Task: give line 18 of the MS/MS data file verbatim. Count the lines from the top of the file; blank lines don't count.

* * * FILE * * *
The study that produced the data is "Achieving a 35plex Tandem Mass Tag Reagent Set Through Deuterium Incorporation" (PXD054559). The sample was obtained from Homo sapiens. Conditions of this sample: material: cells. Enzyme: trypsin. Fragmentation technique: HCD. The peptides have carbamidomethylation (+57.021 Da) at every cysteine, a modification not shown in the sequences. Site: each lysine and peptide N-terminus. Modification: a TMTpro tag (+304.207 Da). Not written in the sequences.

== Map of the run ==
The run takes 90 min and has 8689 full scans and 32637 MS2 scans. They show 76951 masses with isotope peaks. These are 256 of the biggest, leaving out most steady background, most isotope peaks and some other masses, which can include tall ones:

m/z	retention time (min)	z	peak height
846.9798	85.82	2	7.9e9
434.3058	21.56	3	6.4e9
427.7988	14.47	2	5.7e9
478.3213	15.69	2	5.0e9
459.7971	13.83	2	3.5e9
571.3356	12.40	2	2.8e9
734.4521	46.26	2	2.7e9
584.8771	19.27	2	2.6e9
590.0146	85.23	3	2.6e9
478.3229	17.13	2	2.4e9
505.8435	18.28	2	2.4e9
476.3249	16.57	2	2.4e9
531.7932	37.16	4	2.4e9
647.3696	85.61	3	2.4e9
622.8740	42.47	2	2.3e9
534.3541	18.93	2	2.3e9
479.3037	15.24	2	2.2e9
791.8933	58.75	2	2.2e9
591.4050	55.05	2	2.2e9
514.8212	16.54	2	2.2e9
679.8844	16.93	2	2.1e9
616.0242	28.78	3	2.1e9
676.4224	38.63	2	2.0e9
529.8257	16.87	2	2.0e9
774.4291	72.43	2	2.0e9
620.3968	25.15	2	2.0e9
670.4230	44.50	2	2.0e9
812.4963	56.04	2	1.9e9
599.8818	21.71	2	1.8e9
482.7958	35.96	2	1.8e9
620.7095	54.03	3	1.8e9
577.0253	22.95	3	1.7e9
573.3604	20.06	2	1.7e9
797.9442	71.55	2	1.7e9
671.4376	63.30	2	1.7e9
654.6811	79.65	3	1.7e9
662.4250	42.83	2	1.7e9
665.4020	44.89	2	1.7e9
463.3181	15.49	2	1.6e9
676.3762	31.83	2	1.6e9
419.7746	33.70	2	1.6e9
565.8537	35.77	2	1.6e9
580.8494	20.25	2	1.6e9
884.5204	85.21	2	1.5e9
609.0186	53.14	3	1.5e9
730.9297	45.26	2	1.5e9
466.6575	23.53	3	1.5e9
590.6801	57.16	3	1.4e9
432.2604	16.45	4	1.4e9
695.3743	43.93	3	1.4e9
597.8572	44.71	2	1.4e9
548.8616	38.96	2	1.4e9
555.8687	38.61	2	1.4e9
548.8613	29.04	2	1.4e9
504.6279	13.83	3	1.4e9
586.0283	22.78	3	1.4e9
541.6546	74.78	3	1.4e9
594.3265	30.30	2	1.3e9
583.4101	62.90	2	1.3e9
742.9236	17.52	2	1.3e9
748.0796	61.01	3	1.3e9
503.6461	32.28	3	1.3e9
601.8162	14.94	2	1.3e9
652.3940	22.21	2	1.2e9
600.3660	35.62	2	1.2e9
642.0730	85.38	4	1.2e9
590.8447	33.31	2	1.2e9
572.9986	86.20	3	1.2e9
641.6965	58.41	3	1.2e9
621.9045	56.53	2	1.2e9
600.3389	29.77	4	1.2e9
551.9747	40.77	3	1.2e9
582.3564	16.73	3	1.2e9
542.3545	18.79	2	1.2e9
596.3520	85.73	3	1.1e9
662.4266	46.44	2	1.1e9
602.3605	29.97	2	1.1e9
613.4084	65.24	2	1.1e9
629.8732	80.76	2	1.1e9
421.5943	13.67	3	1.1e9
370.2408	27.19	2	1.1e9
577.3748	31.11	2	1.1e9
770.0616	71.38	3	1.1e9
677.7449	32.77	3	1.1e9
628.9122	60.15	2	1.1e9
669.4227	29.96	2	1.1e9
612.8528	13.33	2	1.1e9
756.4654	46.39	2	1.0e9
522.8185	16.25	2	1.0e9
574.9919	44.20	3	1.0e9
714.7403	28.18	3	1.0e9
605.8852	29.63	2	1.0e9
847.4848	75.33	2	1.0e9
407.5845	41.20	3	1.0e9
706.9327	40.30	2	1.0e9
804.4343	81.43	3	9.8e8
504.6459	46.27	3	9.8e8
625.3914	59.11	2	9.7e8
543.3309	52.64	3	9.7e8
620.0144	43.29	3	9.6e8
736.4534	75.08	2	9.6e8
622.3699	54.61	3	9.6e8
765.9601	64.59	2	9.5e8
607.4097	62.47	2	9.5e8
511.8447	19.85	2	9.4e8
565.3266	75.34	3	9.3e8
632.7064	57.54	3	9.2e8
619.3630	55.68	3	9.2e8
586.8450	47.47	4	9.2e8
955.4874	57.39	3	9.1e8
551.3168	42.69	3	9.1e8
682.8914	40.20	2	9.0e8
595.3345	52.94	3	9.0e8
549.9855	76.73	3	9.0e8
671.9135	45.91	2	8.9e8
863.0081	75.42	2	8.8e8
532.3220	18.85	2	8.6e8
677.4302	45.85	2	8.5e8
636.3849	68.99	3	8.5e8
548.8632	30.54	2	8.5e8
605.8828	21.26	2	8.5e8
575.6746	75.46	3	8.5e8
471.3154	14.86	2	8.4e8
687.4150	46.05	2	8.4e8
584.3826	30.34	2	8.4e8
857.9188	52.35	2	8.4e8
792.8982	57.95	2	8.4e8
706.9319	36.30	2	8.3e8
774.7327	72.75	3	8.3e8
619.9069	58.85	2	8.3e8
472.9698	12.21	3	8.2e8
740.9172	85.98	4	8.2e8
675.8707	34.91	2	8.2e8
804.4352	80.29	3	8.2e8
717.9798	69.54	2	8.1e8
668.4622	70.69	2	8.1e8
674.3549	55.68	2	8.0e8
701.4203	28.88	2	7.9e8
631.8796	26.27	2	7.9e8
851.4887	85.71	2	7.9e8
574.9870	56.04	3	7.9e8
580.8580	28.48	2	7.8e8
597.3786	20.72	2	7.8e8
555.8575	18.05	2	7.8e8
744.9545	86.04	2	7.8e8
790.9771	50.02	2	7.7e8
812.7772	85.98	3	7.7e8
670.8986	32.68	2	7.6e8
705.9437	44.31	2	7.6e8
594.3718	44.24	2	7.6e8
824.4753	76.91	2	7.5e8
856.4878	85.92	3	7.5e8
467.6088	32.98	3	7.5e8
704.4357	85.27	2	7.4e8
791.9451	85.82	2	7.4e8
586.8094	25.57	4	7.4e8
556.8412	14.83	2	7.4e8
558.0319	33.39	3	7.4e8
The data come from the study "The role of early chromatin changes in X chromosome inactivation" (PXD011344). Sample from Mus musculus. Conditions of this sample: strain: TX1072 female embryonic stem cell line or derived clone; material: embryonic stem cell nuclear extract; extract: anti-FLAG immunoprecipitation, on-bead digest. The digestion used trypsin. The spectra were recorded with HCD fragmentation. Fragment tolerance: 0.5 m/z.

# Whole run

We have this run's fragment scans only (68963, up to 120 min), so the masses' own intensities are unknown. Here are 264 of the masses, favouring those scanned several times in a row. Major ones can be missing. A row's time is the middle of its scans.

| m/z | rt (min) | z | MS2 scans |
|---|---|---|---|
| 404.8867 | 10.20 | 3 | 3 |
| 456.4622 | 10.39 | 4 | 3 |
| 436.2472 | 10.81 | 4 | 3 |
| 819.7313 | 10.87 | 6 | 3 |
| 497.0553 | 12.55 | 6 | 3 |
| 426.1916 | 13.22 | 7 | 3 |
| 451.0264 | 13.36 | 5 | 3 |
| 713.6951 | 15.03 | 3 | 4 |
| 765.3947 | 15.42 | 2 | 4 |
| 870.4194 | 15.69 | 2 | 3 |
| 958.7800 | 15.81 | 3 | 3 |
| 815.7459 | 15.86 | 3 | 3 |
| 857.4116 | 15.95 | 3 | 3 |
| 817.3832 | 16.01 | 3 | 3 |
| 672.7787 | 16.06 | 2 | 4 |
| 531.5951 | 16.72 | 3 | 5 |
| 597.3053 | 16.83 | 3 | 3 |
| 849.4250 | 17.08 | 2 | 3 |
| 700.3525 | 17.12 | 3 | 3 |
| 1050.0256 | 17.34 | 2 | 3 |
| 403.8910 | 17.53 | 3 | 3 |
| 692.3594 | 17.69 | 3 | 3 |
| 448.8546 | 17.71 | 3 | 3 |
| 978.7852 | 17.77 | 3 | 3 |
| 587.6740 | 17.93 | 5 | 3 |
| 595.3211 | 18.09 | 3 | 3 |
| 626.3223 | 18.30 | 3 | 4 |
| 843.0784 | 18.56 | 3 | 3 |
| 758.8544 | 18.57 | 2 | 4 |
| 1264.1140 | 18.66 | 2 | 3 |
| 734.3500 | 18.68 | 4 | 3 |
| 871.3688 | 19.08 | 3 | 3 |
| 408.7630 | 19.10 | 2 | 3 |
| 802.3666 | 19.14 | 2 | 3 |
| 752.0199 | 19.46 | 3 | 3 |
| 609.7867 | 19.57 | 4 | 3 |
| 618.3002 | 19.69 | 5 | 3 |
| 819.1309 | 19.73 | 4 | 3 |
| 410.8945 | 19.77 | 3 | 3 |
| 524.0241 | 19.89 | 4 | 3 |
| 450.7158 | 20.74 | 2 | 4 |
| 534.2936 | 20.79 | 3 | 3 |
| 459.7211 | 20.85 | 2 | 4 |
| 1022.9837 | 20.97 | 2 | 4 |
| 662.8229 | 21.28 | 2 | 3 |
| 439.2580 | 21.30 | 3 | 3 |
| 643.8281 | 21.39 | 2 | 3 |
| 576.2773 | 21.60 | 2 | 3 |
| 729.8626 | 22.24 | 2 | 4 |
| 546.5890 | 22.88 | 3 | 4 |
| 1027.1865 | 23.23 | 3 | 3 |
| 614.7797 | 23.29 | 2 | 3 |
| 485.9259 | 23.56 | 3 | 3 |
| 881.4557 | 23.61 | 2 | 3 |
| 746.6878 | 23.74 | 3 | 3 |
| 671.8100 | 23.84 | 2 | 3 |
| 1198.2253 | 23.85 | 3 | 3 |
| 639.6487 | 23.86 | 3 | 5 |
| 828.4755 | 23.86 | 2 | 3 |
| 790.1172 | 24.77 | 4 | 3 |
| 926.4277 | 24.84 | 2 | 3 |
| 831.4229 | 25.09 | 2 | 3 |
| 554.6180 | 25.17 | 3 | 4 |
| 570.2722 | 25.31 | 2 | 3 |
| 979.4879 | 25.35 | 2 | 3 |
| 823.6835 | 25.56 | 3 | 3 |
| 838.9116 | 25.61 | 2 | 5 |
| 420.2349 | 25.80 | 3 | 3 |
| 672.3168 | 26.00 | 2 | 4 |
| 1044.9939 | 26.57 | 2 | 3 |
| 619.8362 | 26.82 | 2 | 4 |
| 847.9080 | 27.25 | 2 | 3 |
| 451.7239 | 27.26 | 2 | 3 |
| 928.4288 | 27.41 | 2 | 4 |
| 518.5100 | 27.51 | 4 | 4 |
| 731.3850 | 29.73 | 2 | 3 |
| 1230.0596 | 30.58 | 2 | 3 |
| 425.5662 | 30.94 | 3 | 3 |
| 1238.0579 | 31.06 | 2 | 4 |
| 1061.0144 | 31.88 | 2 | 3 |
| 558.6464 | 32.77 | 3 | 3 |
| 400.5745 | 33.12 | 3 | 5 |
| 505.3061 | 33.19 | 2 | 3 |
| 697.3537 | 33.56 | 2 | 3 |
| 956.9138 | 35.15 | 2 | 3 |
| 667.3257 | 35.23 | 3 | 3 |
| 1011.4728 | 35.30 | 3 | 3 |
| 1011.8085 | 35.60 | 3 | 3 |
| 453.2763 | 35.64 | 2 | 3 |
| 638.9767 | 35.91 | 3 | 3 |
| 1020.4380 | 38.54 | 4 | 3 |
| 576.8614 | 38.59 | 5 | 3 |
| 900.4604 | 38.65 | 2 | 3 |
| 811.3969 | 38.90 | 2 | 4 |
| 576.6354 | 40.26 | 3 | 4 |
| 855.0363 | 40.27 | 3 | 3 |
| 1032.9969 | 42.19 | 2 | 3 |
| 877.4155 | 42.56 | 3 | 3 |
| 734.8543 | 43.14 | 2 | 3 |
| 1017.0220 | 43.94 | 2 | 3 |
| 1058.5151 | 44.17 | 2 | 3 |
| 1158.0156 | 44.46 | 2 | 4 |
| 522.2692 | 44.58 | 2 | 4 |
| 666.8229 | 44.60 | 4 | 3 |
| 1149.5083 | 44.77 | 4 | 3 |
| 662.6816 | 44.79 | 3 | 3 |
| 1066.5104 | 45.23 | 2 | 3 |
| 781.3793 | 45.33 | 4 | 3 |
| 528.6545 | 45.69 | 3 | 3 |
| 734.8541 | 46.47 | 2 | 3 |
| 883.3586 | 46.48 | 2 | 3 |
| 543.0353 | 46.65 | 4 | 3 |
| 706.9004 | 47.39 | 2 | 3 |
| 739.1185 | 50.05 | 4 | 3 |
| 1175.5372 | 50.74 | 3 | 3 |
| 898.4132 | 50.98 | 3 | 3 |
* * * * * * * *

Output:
647.3696	85.61	3	2.4e9